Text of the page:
Map of life expectancy at birth from Global Education Project.

Monday, September 05, 2011

Player Piano

For those who haven't read it (could there be such people?) Player Piano is a novel by Kurt Vonnegut Jr. It portrays a dystopian future in which automation has displaced most workers, leaving the world divided between a small technocratic class and the redundant masses. I join quite a few bloggers in recommending this essay by Harold Myerson, who summarizes our predicament:

Today, the economy that arose on manufacturing’s ashes has turned to ashes itself. The Wall Street-Wal-Mart economy of the past several decades off-shored millions of factory jobs, which it offset by creating low-paying jobs in the service and retail sectors; extending credit to consumers so they could keep consuming despite their stagnating incomes; and fueling, until it collapsed, a boom in construction.

We are only now beginning to understand the toll this economy has taken on America’s workers — and on our working men in particular. A stunning study from Michael Greenstone and Adam Looney of the Hamilton Project, published in the Milken Institute Review, reveals that the median earnings of men ages 25 to 64 declined 28 percent between 1969 and 2009. Within this age group, the median earnings of men who completed high school but didn’t go on to college fell 47 percent, while the median earnings of male college graduates also declined, if only 12 percent.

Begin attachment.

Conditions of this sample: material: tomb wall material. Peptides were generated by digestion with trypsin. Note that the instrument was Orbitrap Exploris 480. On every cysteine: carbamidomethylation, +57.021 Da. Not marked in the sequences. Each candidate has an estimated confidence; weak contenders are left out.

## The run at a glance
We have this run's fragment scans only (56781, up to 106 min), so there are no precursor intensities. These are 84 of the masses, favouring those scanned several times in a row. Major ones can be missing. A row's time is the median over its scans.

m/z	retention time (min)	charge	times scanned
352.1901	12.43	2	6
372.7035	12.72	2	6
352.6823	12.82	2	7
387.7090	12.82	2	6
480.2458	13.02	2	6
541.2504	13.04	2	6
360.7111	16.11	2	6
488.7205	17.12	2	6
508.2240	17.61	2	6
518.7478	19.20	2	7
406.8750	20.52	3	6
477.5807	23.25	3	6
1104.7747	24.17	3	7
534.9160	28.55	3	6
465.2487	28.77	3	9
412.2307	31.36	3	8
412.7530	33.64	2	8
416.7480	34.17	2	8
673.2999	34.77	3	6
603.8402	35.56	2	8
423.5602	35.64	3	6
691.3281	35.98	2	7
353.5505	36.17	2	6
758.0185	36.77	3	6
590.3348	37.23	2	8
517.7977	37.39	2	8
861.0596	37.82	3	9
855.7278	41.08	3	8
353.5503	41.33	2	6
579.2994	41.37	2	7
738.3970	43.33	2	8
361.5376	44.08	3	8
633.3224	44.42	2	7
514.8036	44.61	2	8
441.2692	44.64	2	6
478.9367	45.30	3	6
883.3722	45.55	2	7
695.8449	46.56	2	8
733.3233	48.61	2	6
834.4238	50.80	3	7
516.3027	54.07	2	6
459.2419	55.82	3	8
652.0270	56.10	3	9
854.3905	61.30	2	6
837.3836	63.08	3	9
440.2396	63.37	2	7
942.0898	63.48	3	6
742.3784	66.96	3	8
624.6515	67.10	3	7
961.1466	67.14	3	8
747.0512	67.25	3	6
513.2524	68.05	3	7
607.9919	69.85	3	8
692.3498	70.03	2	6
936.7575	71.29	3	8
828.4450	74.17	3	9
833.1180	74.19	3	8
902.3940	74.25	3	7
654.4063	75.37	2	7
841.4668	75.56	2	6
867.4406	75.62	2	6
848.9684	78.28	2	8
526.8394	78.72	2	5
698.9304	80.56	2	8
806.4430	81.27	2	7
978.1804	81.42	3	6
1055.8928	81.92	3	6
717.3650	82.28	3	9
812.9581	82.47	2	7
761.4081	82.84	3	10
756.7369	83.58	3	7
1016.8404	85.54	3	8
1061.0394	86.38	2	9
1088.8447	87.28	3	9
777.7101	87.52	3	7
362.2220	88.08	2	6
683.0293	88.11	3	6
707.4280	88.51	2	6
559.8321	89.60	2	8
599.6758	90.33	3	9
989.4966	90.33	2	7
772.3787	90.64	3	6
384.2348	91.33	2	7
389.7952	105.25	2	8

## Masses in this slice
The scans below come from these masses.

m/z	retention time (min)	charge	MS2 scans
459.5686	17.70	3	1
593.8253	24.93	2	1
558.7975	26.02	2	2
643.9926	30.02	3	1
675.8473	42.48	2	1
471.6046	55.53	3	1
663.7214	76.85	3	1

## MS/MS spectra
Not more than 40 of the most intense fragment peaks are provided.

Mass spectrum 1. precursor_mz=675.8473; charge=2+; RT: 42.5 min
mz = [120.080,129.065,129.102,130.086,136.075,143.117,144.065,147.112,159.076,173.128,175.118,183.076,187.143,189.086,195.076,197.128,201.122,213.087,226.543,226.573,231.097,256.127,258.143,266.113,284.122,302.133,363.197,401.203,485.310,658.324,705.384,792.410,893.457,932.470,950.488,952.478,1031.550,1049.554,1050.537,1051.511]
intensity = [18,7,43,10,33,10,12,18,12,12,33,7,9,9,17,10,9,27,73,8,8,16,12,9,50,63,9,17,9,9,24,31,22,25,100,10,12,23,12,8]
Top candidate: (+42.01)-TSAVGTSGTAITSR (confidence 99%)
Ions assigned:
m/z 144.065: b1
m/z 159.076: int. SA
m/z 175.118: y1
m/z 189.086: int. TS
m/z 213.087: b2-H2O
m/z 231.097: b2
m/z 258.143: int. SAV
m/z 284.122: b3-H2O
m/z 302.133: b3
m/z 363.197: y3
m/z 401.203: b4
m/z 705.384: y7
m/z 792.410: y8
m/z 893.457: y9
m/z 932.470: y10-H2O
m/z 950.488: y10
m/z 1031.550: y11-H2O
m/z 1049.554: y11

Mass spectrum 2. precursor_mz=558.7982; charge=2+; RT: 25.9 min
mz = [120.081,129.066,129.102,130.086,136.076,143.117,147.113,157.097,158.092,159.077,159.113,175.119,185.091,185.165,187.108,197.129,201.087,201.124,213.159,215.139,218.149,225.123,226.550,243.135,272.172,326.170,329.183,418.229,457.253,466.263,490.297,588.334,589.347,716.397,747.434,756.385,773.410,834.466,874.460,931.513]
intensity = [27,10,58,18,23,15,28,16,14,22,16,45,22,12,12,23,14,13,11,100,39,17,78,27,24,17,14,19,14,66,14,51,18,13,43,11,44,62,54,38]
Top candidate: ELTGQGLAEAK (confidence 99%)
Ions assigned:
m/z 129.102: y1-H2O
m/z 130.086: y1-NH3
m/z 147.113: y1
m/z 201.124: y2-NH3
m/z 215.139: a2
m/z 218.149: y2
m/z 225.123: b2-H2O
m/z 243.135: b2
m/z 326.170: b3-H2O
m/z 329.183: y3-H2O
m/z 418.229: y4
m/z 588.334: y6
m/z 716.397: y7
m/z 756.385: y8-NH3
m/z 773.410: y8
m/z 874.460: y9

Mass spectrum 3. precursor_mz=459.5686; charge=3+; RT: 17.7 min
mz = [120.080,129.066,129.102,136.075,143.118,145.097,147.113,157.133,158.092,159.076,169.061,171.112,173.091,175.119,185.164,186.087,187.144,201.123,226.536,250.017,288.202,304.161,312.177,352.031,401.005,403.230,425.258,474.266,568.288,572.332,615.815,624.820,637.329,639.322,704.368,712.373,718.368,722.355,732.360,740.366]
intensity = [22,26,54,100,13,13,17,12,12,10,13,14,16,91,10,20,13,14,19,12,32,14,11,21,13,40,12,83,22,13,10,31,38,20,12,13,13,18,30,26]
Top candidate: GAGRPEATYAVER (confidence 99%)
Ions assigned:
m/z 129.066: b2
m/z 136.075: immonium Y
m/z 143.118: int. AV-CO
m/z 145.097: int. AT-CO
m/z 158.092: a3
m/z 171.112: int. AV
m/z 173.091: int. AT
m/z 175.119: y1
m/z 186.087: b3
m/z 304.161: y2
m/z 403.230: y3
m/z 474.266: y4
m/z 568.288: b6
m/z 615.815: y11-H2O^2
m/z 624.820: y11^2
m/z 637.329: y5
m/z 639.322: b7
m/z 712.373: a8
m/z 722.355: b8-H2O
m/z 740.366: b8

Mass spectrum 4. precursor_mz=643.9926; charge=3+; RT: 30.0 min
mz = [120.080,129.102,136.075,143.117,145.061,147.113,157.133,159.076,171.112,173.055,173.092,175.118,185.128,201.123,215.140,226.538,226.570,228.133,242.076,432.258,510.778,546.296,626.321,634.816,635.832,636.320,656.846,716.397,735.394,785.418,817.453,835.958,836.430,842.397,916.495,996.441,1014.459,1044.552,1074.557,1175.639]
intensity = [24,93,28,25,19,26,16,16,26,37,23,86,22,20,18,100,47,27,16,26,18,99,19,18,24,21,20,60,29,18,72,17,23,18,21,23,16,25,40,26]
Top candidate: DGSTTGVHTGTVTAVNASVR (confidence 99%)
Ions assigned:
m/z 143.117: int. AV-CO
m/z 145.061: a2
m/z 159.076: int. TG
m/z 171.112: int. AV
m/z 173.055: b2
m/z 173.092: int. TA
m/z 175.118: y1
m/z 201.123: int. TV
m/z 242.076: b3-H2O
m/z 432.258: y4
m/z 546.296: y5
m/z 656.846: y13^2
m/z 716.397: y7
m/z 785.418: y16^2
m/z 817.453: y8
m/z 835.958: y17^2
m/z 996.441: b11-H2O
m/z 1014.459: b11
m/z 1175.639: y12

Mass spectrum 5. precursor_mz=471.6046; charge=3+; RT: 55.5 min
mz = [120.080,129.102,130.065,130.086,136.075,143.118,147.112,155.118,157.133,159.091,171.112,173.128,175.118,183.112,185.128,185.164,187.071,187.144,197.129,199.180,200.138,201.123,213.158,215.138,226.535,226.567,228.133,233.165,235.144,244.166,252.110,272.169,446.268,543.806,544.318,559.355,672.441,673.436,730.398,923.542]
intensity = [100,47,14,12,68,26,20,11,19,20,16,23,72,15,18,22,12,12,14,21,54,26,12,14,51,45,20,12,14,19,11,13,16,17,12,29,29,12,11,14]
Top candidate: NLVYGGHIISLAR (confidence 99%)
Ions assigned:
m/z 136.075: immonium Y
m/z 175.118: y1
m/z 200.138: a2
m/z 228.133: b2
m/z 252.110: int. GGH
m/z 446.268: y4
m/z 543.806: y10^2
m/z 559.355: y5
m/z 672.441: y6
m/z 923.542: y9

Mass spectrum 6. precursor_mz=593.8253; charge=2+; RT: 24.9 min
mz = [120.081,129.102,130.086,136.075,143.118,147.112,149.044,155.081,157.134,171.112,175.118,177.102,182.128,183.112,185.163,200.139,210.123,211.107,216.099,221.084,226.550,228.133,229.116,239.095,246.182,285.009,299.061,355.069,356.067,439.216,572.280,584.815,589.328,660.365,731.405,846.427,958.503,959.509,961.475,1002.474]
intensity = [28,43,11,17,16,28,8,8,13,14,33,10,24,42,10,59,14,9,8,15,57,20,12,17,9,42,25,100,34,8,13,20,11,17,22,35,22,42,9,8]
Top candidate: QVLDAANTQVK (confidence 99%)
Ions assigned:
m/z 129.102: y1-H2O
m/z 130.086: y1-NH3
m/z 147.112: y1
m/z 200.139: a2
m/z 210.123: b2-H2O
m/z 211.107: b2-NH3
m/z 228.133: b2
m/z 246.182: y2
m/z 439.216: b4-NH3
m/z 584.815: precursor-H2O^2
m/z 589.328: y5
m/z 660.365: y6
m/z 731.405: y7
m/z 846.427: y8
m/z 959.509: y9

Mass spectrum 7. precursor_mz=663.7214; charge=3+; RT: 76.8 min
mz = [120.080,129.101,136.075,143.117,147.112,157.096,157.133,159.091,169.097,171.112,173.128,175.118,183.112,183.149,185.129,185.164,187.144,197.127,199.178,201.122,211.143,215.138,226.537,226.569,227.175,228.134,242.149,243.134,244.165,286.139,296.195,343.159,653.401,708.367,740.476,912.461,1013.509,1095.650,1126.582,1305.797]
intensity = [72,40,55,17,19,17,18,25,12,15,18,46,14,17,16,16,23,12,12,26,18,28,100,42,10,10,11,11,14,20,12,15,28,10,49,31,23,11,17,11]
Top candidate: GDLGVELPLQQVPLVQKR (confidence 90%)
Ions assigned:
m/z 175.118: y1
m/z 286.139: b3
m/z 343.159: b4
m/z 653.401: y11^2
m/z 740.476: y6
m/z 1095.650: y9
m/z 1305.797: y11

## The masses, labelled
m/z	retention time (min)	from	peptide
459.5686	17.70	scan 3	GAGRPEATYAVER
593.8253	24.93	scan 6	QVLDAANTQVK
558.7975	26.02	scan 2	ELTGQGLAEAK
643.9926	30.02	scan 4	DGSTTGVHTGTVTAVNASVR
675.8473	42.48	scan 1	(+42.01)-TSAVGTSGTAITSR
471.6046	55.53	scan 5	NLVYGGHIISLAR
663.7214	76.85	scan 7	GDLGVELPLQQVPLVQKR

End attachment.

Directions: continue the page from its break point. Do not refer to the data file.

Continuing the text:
Myerson also points out that the proportion of adult men who are employed at all has also fallen sharply. He doesn't note that women's labor force participation increased over this period, which is the only reason families managed to nearly hold their own -- until recently. The employment to population ratio has now fallen sharply. New jobs are never going to come from the capitalists because they are concerned only with profit, and they have been pursuing profit by replacing workers with machines and chasing the cheapest possible labor around the globe.

Many people claim that in the long run, jobs will come because somebody has to build the machines, but that is fallacious. For a machine to be cheaper than a worker the labor embodied in its construction must be far less than the labor it replaces. In order for a share of rising productivity to go to workers, there must be a shortage of workers, and that we do not have. As long as we have a vast reserve army of the unemployed, capital can claim all the gains. Does this remind you of any particular thinker of the past?


roger said...

the majority of us seem to be like frogs in water that is simmering, if not actually boiling in places. that is to say.... unaware. bread and circuses keep us.... oh look, a shiny bauble.

Cervantes said...

And religion is the opioid of the people. The same guy who shall not be named said that too. Also too, false consciousness.